Release Tension Before Bedtime with These Rolling Exercises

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Tools: Yoga block (or book) and Yoga Tune-Up™ ball (tennis or lacrosse balls can work here as well)

According to the American Institute of Stress and American Psychological Association, over 77 percent of people regularly experience physical symptoms caused by stress, and 73 percent experience psychological symptoms. For most, sources of stress included the future of our nation, money, work, politics, and violent crime. Unfortunately, these topics permeate our daily lives. In addition, 43 percent of adults reported that stress has caused them to lie awake at night.

While a strong, mindfulness practice can help us manage the moving stressors of the day, bedtime can be like slamming on the breaks of a car: we stop moving, and all of a sudden, the momentum from the back seat rushes up to the front. Restorative Yoga Teacher Judith Laseter, often says that new students will complain that savasana, or long relaxing postures, “stress them out” – to which she kindly replies, “Maybe it’s not savasana that’s stressing you out; maybe you’re finally sitting still enough to feel the stress that’s already there.” So, when most of us head to bed – BAM! – there it all is.

By developing a five to 10-minute self-care routine before bed, you can actually change the way your nervous system is primed throughout the day, and actively prepare yourself for a higher quality of sleep. By using self-massage techniques to stimulate certain areas of the body, we can steer our nervous system into a more calm and present state. At a very basic level, it’s helpful to understand that the sympathetic nervous system (SNS) is the “fight or flight,” and the parasympathetic nervous system (PSNS) is the “rest and digest.” I’ll get more into those in a future article, but for now understand that great quality sleep and downregulation can happen when the PSNS is more dominant. But, how do you do this if you’re coming off a high-stress day?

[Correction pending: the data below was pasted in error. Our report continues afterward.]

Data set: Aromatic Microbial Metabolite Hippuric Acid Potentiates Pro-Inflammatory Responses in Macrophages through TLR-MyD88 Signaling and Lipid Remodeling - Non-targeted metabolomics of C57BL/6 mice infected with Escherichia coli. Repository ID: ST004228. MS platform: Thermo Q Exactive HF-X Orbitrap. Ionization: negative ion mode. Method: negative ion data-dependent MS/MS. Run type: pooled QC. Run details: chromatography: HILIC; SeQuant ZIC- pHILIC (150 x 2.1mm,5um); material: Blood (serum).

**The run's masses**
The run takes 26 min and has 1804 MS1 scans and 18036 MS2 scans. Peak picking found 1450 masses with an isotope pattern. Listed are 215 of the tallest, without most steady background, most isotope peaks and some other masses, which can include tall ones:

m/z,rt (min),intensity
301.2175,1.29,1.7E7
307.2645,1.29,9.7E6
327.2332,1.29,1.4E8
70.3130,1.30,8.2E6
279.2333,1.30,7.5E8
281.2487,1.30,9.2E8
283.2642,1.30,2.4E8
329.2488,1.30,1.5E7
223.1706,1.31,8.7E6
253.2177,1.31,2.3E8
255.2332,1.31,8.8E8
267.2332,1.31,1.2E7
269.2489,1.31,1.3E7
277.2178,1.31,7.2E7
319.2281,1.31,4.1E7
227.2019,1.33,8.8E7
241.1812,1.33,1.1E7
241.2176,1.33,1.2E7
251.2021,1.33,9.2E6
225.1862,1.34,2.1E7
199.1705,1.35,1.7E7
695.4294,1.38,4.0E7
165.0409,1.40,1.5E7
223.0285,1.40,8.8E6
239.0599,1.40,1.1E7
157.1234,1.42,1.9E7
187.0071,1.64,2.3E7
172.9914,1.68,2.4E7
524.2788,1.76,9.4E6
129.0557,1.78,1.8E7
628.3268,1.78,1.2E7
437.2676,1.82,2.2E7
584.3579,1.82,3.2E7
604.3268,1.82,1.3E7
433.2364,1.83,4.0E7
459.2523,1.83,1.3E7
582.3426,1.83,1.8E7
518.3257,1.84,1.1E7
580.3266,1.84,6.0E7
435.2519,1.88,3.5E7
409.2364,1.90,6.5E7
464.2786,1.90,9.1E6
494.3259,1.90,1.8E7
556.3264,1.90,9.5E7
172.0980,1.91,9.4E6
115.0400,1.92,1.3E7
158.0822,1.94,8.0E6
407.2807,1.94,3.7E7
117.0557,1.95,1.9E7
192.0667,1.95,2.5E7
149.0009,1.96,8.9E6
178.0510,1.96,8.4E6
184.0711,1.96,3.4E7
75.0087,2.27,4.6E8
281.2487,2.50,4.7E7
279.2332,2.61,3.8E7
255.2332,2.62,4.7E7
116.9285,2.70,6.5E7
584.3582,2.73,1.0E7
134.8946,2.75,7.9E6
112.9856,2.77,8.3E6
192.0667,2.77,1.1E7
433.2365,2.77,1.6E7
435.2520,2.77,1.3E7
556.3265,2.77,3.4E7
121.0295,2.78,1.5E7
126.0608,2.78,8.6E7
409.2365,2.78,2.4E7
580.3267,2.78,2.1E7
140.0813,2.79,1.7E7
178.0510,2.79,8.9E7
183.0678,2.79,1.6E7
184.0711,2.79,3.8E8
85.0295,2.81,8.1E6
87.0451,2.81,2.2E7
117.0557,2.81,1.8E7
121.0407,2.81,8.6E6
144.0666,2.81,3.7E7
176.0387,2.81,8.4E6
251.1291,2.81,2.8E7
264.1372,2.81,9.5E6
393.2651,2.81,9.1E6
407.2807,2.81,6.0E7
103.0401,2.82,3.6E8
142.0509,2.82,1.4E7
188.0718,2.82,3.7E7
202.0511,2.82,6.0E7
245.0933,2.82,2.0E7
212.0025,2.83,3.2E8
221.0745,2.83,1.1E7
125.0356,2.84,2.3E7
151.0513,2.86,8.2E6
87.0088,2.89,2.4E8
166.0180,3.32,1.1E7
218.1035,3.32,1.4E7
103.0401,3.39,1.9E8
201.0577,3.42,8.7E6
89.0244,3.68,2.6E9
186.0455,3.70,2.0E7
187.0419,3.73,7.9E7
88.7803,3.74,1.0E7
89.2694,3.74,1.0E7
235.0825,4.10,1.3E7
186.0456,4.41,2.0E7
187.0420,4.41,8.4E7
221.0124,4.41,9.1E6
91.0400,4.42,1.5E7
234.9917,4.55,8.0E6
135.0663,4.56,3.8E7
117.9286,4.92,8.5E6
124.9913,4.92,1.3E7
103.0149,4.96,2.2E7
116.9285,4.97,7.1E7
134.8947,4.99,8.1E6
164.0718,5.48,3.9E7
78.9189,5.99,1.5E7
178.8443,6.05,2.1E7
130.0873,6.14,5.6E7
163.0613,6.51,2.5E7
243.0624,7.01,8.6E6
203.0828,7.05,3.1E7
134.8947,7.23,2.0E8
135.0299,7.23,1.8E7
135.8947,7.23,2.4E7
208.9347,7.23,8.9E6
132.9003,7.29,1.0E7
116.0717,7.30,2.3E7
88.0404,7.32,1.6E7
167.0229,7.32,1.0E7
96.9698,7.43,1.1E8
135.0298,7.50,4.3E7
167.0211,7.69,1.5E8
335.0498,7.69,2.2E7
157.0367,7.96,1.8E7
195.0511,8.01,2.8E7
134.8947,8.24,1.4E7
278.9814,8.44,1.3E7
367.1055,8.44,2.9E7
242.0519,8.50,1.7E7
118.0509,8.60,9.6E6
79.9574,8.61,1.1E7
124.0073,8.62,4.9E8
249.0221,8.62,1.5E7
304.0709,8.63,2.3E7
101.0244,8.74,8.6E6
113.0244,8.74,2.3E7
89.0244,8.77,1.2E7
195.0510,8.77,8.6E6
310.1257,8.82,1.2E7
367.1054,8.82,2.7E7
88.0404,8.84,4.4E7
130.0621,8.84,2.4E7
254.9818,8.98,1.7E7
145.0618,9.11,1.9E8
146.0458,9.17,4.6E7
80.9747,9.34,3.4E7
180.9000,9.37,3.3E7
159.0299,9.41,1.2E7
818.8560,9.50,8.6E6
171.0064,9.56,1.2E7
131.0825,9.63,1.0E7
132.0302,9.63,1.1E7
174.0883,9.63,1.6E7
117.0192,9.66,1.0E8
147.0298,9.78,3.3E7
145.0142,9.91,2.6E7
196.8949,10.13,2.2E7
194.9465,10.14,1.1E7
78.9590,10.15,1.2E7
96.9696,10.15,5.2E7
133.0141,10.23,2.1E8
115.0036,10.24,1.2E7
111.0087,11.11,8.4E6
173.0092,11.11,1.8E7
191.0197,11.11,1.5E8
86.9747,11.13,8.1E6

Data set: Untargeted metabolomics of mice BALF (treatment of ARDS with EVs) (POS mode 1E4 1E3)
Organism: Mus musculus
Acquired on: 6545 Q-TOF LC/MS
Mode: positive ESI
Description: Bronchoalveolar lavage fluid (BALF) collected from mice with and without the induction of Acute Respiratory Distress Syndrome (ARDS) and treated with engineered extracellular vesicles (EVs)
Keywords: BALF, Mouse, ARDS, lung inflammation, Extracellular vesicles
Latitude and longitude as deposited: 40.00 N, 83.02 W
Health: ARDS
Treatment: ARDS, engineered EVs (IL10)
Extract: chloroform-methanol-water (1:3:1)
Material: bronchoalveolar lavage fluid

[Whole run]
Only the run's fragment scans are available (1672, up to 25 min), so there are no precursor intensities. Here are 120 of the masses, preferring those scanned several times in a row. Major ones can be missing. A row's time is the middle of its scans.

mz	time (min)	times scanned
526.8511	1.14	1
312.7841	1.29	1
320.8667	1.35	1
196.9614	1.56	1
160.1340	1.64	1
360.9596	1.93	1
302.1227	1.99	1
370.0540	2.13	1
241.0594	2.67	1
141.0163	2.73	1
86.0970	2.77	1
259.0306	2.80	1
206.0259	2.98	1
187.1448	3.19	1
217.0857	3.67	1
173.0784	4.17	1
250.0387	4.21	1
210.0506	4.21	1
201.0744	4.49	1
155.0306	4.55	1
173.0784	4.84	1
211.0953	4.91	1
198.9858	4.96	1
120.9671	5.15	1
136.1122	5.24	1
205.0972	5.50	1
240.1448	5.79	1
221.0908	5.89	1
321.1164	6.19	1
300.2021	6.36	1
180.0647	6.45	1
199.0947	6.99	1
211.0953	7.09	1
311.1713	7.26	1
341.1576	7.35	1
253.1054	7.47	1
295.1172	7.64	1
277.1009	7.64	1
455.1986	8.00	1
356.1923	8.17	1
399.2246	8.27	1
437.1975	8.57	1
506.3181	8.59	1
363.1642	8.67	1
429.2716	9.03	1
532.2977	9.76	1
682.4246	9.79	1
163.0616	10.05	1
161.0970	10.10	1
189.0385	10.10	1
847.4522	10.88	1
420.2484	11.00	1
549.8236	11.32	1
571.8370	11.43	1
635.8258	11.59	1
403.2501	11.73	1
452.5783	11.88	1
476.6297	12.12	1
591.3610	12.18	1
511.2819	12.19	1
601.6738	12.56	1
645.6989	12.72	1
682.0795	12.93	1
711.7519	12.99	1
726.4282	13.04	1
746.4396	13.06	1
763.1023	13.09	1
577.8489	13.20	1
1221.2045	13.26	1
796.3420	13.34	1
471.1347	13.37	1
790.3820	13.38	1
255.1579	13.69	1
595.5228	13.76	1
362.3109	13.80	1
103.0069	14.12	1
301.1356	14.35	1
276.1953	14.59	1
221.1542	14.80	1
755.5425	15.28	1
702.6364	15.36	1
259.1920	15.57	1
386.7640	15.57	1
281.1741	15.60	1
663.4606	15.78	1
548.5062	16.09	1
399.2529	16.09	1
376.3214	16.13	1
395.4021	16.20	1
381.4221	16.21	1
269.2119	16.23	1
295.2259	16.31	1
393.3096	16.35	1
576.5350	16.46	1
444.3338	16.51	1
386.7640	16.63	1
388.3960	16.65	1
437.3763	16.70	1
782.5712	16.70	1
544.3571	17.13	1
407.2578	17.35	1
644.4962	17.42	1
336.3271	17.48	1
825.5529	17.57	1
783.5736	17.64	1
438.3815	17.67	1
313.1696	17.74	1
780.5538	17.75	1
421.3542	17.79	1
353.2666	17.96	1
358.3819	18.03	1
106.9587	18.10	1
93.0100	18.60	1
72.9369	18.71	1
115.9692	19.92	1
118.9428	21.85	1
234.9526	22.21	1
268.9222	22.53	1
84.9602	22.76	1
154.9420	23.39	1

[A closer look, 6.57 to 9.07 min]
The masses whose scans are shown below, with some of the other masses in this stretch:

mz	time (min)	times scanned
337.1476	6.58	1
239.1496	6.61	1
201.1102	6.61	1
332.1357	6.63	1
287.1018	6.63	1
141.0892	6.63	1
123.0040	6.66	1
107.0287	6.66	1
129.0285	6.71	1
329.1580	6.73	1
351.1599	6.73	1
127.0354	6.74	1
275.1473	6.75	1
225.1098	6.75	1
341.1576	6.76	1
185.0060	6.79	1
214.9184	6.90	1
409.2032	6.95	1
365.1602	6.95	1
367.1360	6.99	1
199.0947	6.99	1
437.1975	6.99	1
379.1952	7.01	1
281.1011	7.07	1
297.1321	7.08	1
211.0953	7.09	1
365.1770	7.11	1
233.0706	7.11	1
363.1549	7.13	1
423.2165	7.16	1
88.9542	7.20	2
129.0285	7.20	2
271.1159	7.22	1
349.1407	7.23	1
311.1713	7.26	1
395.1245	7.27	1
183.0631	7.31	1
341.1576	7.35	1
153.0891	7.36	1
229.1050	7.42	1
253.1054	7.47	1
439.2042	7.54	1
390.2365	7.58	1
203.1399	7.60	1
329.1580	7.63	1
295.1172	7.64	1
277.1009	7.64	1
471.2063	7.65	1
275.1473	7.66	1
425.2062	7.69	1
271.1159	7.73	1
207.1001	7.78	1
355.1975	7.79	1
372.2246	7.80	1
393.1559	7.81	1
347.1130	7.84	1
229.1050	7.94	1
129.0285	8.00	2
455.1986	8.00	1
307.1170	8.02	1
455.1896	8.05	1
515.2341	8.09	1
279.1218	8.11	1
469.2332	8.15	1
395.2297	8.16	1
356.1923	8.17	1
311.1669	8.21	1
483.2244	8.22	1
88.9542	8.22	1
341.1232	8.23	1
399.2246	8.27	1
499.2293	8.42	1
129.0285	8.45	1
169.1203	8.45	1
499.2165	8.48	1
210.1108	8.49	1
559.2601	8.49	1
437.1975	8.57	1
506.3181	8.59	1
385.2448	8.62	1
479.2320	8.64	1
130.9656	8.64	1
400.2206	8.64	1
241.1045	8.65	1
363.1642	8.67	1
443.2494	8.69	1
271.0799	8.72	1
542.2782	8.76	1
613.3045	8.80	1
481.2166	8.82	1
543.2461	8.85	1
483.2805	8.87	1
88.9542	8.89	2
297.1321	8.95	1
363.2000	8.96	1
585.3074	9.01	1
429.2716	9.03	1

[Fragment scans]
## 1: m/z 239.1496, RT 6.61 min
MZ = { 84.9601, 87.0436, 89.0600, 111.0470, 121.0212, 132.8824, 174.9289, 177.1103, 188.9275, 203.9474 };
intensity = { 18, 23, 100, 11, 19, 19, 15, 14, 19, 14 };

A major player in the PSNS is a nerve called the vagus nerve. The word “vagus” has roots in the word vagrant, or wanderer, because this giant nerve meanders all throughout the body, with a particularly high concentration of nerve endings in both the face and head region, as well as the belly and abdomen area. In yoga, one of the many reasons we coach students to “breathe into the belly” is in the hopes of stimulating this high concentration of nerves in the abdominal region and induce parasympathetic dominance. Another great way to stimulate this nerve is by using massage tools on the neck, head, face, and jaw. This practice is great before bed because it can be done while lying down on the floor, mostly on your back or on your side. Not only does this sequence feel incredible, it can also help those who clench their jaw at night and/or suffer from tension headaches.